Column: How the FDA’s lousy judgment and a greedy drug company combined to hit Medicare members hard

A vial and package of the Alzheimer's drug aducanumab, sold under the trade name Aduhelm.
Aduhelm is the culprit in a big Medicare premium increase.
(Biogen via Associated Press)

The fallout from the Food and Drug Administration’s hasty approval of a new Alzheimer’s drug in June was predicted to be severe: Excessive pricing for a drug lacking strong evidence of effectiveness would impose heavy costs on the healthcare system nationwide, especially on Medicare.

That latter shoe has now dropped. The 2022 premium increase Medicare announced Friday for Part B is one of the largest increases ever. According to the Medicare trustees, half the increase is directly due to the projected cost of Aduhelm, the drug approved by the FDA in June.

The case is a perfect illustration of how the government’s self-imposed powerlessness to control drug companies’ greed combines with the general dysfunction of the U.S. healthcare system to hit consumers where it hurts the most: in the pocketbook.

Four years from now, it is very unlikely that any Alzheimer patient will genuinely be better off as a result of aducanumab. ... Perfection may be the enemy of the good, but for aducanumab, the evidence doesn’t even rise to ‘good.’

— David Knopman, Mayo Clinic


The 14.5% increase in the minimum monthly premium for Part B, which generally covers services other than inpatient hospital care, will bring that premium to $170.10 a month, up from $148.50.

The trustees had projected an increase to $158.50, not counting what it would cost to cover Aduhelm, the brand name for a drug formally known as aducanumab. The $10 projected increase — that is, the non-Aduhelm portion — was based mostly on “rising prices and utilization across the healthcare system,” according to the Centers for Medicare and Medicaid Services.

Those figures apply to the premiums that will be charged to Medicare enrollees with annual incomes up to $91,000; premiums rise by steps for higher-income enrollees, topping out next year at $578.30 a month for those with incomes of $500,000 or more (a 41.7% premium increase for those beneficiaries).

The additional minimum premium increase of $11.50 for Aduhelm was imposed even though Medicare hasn’t formally decided whether to pay for the drug or, if so, for which Alzheimer’s patients in terms of their disease severity.

The coverage determination process is still underway, but Medicare officials said they’re duty-bound to “plan for the possibility of coverage for this high-cost Alzheimer’s drug which could, if covered, result in significantly higher expenditures for the Medicare program.”

Among other services, Part B covers drugs such as Aduhelm that need to be administered by a doctor. Inpatient services and nursing home and hospice care are covered by Medicare Part A, for which there’s no premium.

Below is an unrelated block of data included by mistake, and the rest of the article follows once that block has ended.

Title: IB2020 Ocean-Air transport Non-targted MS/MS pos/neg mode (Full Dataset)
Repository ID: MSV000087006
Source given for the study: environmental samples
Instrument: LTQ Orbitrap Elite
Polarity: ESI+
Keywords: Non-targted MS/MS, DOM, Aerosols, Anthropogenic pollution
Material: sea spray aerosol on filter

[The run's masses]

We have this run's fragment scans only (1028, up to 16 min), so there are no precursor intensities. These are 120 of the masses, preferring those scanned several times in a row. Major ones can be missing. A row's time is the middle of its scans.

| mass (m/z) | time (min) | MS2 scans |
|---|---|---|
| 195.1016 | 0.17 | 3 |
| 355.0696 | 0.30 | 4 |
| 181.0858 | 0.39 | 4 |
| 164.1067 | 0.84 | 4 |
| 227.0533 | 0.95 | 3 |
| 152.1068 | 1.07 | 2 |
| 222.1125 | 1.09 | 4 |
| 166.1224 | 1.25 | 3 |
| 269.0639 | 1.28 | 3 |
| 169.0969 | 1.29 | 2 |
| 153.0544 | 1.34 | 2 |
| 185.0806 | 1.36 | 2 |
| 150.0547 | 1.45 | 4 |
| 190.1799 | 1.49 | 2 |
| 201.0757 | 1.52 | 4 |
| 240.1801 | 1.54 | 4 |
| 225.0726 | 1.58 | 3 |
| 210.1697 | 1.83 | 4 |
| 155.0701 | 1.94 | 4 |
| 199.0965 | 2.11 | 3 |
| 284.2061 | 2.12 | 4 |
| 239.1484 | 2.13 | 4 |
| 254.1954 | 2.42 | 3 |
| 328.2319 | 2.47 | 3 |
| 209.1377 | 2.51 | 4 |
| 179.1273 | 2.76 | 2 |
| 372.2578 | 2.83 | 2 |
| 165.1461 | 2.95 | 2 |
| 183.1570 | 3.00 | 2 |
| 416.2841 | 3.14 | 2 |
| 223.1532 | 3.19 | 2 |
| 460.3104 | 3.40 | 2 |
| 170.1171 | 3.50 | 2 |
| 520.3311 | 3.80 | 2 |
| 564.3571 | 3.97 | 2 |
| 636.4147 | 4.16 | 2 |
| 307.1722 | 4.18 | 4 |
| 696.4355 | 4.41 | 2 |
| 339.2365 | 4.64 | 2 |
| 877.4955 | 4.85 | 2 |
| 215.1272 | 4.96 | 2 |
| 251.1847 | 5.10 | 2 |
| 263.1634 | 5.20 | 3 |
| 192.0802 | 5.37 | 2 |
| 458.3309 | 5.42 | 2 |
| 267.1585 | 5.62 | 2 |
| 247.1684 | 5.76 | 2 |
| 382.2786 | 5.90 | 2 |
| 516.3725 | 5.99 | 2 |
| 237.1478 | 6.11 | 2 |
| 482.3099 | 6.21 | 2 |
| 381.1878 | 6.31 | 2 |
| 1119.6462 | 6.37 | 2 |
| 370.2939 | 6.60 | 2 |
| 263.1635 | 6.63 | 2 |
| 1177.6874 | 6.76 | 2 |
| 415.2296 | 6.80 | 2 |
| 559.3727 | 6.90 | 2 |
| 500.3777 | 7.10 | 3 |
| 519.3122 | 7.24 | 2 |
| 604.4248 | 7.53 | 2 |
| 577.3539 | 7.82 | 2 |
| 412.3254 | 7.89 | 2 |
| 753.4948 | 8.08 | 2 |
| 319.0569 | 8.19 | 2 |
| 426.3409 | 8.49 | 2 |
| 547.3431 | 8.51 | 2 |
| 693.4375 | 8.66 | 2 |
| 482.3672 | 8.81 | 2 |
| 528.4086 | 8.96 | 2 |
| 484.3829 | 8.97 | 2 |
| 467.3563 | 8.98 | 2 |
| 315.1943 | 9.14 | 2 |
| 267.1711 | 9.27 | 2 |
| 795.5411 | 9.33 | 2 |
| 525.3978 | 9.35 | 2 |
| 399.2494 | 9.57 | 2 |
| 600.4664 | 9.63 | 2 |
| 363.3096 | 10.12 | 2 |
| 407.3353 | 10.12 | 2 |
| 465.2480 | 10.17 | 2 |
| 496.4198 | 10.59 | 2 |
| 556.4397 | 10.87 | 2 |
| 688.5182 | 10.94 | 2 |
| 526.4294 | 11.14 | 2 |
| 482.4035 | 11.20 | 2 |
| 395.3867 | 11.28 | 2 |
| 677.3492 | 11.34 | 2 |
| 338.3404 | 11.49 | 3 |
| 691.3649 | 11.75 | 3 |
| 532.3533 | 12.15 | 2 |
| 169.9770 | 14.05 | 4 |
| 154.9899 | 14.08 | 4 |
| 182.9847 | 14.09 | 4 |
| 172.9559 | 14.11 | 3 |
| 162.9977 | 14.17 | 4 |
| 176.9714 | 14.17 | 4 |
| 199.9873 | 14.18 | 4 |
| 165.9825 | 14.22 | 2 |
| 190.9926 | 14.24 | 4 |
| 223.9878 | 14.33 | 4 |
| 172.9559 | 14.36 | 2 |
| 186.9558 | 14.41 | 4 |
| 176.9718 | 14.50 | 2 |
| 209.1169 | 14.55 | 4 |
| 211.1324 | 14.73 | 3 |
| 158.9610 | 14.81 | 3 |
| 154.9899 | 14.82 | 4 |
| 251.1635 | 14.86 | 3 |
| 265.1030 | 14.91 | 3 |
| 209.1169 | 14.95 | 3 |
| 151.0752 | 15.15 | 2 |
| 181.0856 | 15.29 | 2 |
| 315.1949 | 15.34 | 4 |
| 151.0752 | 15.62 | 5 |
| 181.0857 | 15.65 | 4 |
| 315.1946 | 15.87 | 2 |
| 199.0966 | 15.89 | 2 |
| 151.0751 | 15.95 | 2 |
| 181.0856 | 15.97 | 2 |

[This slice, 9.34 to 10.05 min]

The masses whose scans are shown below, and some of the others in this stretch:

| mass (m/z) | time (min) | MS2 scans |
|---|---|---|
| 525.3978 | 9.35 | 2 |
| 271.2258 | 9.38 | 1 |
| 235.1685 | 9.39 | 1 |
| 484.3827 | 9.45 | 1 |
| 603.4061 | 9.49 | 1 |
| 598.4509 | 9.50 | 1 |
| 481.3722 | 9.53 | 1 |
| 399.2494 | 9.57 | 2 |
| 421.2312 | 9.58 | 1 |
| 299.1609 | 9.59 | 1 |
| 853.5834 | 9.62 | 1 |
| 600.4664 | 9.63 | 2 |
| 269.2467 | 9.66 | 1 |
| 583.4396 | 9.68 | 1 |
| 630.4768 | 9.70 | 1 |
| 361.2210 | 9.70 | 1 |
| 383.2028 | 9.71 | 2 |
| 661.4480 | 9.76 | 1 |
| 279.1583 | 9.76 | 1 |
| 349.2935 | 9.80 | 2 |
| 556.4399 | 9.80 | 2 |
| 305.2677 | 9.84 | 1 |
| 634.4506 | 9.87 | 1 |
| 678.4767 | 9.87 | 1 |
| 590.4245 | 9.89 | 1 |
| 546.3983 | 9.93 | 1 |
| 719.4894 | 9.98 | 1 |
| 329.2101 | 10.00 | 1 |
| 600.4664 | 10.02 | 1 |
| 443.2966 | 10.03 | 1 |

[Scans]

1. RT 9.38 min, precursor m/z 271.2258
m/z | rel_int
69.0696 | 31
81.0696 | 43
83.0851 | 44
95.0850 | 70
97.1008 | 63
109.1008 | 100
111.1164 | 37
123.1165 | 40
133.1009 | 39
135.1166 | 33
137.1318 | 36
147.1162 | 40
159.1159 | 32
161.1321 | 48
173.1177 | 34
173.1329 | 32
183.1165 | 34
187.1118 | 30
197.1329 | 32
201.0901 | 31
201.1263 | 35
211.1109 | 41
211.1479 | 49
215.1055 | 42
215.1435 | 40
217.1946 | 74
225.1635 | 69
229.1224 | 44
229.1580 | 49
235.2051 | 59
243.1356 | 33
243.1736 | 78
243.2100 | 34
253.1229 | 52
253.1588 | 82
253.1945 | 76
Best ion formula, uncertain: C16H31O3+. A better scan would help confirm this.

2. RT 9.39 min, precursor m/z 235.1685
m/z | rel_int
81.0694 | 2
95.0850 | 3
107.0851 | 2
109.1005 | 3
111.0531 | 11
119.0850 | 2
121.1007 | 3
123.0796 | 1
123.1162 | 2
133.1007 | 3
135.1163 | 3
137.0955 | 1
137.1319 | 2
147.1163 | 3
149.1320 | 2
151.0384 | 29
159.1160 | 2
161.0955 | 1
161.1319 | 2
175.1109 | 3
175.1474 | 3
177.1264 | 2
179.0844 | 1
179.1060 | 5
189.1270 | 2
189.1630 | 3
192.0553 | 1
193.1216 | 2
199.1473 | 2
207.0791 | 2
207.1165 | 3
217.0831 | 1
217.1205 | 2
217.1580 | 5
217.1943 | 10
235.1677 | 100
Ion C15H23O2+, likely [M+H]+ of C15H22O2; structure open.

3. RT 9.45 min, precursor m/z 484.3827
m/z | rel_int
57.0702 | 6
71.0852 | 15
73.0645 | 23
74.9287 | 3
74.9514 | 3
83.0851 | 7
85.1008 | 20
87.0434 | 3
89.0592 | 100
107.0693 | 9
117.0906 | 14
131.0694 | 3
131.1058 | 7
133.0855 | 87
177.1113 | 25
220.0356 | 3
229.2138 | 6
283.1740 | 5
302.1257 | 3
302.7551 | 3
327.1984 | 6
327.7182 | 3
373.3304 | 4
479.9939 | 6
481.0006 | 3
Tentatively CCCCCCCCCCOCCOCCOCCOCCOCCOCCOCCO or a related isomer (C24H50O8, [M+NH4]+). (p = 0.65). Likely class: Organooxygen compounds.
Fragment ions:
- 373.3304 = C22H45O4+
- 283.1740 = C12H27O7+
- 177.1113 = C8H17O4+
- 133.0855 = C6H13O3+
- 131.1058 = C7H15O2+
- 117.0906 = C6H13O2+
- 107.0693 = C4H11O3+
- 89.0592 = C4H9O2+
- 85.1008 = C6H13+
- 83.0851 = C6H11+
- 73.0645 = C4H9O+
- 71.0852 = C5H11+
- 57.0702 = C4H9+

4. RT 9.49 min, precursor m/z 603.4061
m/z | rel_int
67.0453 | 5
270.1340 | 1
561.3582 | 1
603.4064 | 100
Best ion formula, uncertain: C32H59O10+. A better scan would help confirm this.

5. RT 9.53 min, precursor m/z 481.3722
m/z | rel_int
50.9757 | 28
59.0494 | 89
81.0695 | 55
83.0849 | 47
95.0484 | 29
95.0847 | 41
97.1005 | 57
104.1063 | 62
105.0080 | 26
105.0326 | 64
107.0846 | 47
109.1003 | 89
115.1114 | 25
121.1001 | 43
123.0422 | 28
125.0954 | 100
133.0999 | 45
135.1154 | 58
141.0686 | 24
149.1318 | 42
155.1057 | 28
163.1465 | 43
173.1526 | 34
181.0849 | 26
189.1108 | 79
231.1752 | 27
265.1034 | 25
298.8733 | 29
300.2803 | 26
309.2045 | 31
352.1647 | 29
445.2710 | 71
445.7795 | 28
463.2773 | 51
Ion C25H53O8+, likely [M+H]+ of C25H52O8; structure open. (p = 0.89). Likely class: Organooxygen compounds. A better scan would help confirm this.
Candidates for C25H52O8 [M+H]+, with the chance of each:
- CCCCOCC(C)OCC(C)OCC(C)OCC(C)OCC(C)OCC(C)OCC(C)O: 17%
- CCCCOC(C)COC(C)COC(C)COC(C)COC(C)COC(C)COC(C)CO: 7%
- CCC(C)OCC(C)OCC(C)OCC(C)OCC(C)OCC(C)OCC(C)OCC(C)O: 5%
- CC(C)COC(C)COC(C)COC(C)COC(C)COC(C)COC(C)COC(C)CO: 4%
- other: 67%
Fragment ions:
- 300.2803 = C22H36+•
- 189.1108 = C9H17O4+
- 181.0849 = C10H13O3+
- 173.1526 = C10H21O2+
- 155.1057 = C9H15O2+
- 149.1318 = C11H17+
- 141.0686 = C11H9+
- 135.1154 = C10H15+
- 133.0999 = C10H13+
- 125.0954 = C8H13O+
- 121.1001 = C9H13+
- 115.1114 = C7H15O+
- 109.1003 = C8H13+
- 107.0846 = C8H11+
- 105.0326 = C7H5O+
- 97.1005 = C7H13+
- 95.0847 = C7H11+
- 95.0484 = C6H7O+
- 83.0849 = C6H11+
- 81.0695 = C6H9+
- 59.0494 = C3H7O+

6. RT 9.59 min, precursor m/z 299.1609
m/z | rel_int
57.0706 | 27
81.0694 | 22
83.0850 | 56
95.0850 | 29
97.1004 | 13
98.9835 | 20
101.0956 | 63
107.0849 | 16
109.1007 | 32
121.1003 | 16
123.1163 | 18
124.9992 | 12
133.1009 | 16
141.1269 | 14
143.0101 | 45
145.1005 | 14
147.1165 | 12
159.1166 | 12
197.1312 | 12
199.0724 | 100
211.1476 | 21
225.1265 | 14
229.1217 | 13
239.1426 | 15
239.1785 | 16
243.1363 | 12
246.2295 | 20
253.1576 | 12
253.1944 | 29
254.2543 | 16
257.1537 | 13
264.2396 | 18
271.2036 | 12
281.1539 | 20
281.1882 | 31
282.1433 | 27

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Part A does charge a deductible, which will increase next year by 4.85% to $1,556. After the deductible, patients pay 20% of Medicare charges for those services. Prescription drugs that can be taken at home are covered by Part D, for which a separate premium is charged.

The Part B premium is typically subtracted automatically from members’ Social Security checks. Because Social Security recipients will see a 5.9% cost-of-living increase next year — about $91 monthly for the average beneficiary — they’ll still see a net gain in their benefit. But about one-fourth of the increase will be eaten away by the Medicare premium hike.

To see why even Medicare members who aren’t Alzheimer’s patients will pay the price, let’s start with the FDA approval process.

The FDA gave Aduhelm the green light under its “accelerated approval” rules, which allow it to approve a drug before all conclusive evidence has been submitted. The agency said it would require Biogen to conduct another clinical trail to verify the drug’s benefit, and if that trial fails, it might seek to take the drug off the market. But that wouldn’t happen for at least a year or two.

The approval was issued despite the nearly unanimous opposition of the agency’s own scientific advisory committee that had examined results from the drug’s clinical trials. The 11-member panel rejected the drug in three key votes, concluding that clinical trials didn’t show that it was effective in slowing the course of Alzheimer’s.

In March 2019, Biogen and its Japanese research partner, Eisai Co., had halted their clinical trials because they didn’t show a slowing of cognitive decline in the trial subjects. A few months later, however, the companies resurrected the drug, asserting that new analyses of the trial data showed that it was indeed effective.